For example, a $500,000 home in Orange County, Calif., may bring an investor $2,500 a month in rent, but in certain parts of the country, that same $500,000 may buy ten $50,000 homes that will rent out for a total of $7,000 a month, Mednick said.
So in those areas, where appreciation is nowhere near as volatile as in California, it makes sense to buy and hold for the long term in order to maintain a continuous cash flow.
In the Antelope Valley area of north Los Angeles County, long-time investor, author and coach Tony Alvarez has been a buy-and-hold investor for decades. To him, a true investor is someone studies the market where he invests his money, so that he can judge not only where and when to buy, but also when it’s time to sell.
Alvarez considers himself a “market timer who likes to buy low and sell high,” meaning he sells when market value peaks during a particular real estate cycle.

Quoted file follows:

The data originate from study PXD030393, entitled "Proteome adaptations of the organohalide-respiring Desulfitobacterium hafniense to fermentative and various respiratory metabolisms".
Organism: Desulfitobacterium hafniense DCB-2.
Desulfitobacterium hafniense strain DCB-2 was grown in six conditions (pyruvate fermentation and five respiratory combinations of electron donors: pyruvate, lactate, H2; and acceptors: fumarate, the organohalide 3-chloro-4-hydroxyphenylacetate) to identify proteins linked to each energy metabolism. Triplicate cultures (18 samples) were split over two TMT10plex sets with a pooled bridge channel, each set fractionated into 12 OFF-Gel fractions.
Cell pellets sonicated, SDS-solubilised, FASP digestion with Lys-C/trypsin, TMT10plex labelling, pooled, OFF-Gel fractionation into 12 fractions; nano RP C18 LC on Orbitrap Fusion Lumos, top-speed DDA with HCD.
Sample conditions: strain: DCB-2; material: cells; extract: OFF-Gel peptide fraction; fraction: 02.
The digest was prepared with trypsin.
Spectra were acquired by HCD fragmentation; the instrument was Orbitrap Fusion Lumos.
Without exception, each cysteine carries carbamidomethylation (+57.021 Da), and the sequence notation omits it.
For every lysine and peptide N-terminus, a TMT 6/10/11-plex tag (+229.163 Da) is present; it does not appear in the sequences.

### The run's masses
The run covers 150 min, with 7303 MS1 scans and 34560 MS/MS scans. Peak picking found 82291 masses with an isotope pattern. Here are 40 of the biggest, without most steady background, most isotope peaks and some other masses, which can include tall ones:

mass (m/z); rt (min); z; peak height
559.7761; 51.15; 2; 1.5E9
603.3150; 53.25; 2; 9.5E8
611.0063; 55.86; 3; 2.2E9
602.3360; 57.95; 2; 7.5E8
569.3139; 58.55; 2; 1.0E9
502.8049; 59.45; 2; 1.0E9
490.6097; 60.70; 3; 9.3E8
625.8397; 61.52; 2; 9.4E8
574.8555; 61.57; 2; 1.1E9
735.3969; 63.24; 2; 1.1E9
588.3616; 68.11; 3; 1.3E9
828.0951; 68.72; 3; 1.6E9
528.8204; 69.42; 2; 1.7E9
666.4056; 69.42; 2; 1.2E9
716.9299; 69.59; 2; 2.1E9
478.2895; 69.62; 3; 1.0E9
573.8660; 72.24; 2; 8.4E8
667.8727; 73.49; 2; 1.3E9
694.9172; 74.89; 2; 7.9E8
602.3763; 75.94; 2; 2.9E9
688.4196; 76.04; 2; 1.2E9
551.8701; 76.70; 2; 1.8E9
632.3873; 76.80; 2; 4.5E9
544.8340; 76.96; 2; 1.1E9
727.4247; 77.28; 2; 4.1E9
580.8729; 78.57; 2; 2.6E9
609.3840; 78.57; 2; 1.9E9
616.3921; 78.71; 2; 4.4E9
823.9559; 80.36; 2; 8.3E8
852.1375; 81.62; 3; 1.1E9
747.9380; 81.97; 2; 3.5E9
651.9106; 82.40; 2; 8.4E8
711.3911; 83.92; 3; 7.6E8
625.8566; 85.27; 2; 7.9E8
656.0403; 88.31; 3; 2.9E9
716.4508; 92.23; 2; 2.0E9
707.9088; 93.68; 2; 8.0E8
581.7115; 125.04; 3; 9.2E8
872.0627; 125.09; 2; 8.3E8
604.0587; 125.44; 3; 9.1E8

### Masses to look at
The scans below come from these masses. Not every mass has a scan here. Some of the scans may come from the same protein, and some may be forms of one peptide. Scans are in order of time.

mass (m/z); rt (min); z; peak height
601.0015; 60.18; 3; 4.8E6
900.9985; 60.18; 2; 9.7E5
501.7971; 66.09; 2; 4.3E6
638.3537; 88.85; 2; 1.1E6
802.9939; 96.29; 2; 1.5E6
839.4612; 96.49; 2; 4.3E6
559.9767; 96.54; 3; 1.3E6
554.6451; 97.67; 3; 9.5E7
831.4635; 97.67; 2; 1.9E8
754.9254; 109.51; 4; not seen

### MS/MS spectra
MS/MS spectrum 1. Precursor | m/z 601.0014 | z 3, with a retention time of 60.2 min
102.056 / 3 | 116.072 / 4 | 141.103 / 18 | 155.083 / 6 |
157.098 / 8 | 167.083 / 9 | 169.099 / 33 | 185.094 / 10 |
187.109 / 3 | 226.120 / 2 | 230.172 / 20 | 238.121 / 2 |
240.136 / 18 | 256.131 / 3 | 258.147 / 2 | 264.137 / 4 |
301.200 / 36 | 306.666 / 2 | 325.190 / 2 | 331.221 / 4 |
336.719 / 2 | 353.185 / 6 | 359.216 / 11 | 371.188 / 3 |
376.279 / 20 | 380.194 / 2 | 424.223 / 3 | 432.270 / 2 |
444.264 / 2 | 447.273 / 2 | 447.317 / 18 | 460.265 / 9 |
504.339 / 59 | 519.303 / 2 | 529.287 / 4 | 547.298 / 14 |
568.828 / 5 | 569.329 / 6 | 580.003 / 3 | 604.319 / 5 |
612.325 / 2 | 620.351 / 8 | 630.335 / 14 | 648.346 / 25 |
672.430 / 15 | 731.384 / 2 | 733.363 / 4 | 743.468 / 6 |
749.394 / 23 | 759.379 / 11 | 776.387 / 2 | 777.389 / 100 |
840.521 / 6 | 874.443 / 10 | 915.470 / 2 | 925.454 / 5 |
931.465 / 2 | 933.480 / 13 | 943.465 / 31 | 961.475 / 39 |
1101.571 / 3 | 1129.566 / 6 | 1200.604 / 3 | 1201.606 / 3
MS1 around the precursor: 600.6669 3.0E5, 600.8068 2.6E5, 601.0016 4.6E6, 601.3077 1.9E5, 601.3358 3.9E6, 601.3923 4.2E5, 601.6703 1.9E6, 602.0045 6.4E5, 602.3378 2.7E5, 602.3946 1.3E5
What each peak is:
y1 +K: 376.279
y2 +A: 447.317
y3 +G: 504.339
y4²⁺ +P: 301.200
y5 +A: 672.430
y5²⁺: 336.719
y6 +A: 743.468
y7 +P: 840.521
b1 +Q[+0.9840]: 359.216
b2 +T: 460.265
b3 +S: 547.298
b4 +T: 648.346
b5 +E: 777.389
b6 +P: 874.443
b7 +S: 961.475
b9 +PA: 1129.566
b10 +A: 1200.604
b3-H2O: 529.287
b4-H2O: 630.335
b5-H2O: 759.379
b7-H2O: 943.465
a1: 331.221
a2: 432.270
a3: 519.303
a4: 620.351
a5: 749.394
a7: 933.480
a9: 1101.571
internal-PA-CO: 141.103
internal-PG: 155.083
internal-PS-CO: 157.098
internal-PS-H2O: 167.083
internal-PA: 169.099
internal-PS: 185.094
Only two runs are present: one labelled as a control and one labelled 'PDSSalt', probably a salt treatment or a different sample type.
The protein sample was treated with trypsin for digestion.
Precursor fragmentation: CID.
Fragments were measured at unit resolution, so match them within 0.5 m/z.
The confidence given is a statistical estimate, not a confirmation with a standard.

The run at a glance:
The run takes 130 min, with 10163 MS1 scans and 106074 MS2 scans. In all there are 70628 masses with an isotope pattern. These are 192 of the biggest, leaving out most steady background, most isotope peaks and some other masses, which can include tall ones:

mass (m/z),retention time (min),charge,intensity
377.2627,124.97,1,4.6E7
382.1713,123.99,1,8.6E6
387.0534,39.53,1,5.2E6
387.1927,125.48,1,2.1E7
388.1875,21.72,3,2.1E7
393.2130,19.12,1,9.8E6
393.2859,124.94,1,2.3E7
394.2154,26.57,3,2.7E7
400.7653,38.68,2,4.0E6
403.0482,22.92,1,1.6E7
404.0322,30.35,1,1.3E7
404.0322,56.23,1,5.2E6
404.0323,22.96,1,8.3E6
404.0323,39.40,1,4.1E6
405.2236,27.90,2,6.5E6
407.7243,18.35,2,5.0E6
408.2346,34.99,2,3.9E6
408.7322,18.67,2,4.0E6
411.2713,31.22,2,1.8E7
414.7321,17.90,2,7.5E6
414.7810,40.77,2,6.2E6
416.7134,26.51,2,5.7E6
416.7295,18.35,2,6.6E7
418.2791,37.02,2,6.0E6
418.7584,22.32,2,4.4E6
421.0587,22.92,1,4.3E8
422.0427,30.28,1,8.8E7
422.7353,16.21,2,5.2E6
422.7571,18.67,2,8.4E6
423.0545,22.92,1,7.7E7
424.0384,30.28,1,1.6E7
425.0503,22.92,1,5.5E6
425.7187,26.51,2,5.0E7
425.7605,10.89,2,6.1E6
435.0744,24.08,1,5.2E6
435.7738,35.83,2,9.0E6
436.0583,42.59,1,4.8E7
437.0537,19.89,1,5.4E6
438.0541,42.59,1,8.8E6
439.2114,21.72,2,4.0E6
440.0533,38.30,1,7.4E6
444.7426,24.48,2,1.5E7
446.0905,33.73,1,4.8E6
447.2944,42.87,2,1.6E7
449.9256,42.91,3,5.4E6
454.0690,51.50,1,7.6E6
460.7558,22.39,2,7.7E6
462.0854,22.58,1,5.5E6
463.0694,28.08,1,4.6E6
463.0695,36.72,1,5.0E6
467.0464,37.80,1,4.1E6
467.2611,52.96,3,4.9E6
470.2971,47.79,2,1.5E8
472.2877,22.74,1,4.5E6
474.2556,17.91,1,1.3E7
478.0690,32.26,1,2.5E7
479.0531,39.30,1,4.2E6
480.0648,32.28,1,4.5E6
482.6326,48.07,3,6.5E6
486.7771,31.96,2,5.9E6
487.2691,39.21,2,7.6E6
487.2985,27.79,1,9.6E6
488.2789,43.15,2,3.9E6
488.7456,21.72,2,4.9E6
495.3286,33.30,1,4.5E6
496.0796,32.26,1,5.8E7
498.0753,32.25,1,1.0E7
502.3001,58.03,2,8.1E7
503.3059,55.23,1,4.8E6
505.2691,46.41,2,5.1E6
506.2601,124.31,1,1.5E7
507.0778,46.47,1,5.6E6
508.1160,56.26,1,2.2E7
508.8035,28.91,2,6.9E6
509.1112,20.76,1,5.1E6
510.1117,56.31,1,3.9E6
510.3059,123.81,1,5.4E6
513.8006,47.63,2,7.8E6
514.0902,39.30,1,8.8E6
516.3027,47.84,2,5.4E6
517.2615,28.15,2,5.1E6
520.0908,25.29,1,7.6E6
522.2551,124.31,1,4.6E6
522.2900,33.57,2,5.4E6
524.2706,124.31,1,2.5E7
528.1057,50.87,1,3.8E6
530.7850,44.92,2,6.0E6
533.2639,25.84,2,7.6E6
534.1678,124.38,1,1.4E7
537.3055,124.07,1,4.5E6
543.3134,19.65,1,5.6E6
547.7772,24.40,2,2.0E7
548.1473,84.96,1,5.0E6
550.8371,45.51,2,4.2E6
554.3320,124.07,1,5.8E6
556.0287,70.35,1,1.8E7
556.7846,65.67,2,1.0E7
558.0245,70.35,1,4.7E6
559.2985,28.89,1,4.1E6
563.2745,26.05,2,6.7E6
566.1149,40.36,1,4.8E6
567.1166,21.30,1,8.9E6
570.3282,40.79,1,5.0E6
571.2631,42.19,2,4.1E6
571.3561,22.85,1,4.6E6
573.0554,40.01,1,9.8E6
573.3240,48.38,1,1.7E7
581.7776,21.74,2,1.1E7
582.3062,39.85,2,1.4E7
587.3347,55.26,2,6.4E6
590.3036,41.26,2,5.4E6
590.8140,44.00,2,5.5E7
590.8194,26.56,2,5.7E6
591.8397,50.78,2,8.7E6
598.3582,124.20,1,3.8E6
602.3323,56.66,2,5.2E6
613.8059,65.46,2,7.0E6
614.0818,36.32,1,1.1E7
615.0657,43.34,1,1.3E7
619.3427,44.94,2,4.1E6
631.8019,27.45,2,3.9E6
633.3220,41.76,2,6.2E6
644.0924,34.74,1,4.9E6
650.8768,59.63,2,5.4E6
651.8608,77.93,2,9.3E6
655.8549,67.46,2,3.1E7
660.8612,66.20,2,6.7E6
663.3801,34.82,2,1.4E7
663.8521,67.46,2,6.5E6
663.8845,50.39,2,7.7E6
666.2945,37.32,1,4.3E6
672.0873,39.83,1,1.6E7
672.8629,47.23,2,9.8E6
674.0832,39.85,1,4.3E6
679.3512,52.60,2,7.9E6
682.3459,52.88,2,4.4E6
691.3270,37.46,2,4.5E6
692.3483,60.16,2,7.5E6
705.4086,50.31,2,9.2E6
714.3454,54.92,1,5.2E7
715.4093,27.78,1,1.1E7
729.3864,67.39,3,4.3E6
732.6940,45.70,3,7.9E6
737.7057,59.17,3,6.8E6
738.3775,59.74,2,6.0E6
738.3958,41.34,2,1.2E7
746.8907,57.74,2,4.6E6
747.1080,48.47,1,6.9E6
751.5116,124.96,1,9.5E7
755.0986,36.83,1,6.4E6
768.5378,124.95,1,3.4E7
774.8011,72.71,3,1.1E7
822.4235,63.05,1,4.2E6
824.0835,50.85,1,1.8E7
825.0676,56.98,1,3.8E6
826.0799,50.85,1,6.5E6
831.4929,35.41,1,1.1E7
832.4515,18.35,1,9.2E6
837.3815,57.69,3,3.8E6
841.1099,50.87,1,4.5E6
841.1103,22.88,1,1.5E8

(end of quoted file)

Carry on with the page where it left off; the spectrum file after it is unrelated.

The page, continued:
“Then I buy back the same or similar properties in a few years for less than half what those properties sold for at the peak of the market cycle,” he said. “I’ve made a fortune just using this one strategy.”
Other ideal times for investors to sell include when there’s no more depreciation to write off on the property, and when they want to consolidate holdings or upgrade to a larger property with more leverage—like selling 10 homes to purchase a 25-unit apartment building.
Change in Business Strategy
Another time investors sell off assets is when they change their business strategy. For example, investors looking to stabilize their income may sell off half of their leveraged assets in order to pay off the remaining debt on the rest of their rental properties. Or an investor may decide to flip properties instead of being a rental property owner.
Lin He, the Owner of Rellion, Inc., a southern California-based real estate investment company, started his career buying and holding condominiums is Santa Ana, Calif.
“With rentals, it’s when do you want to sell and when do you need to sell,” said He. “Those are two separate questions.”
Ideally, He would like to keep his rental properties forever, he admits. But in California, where there’s so much volatility in the market due to severely spiking appreciation, selling can be a necessity.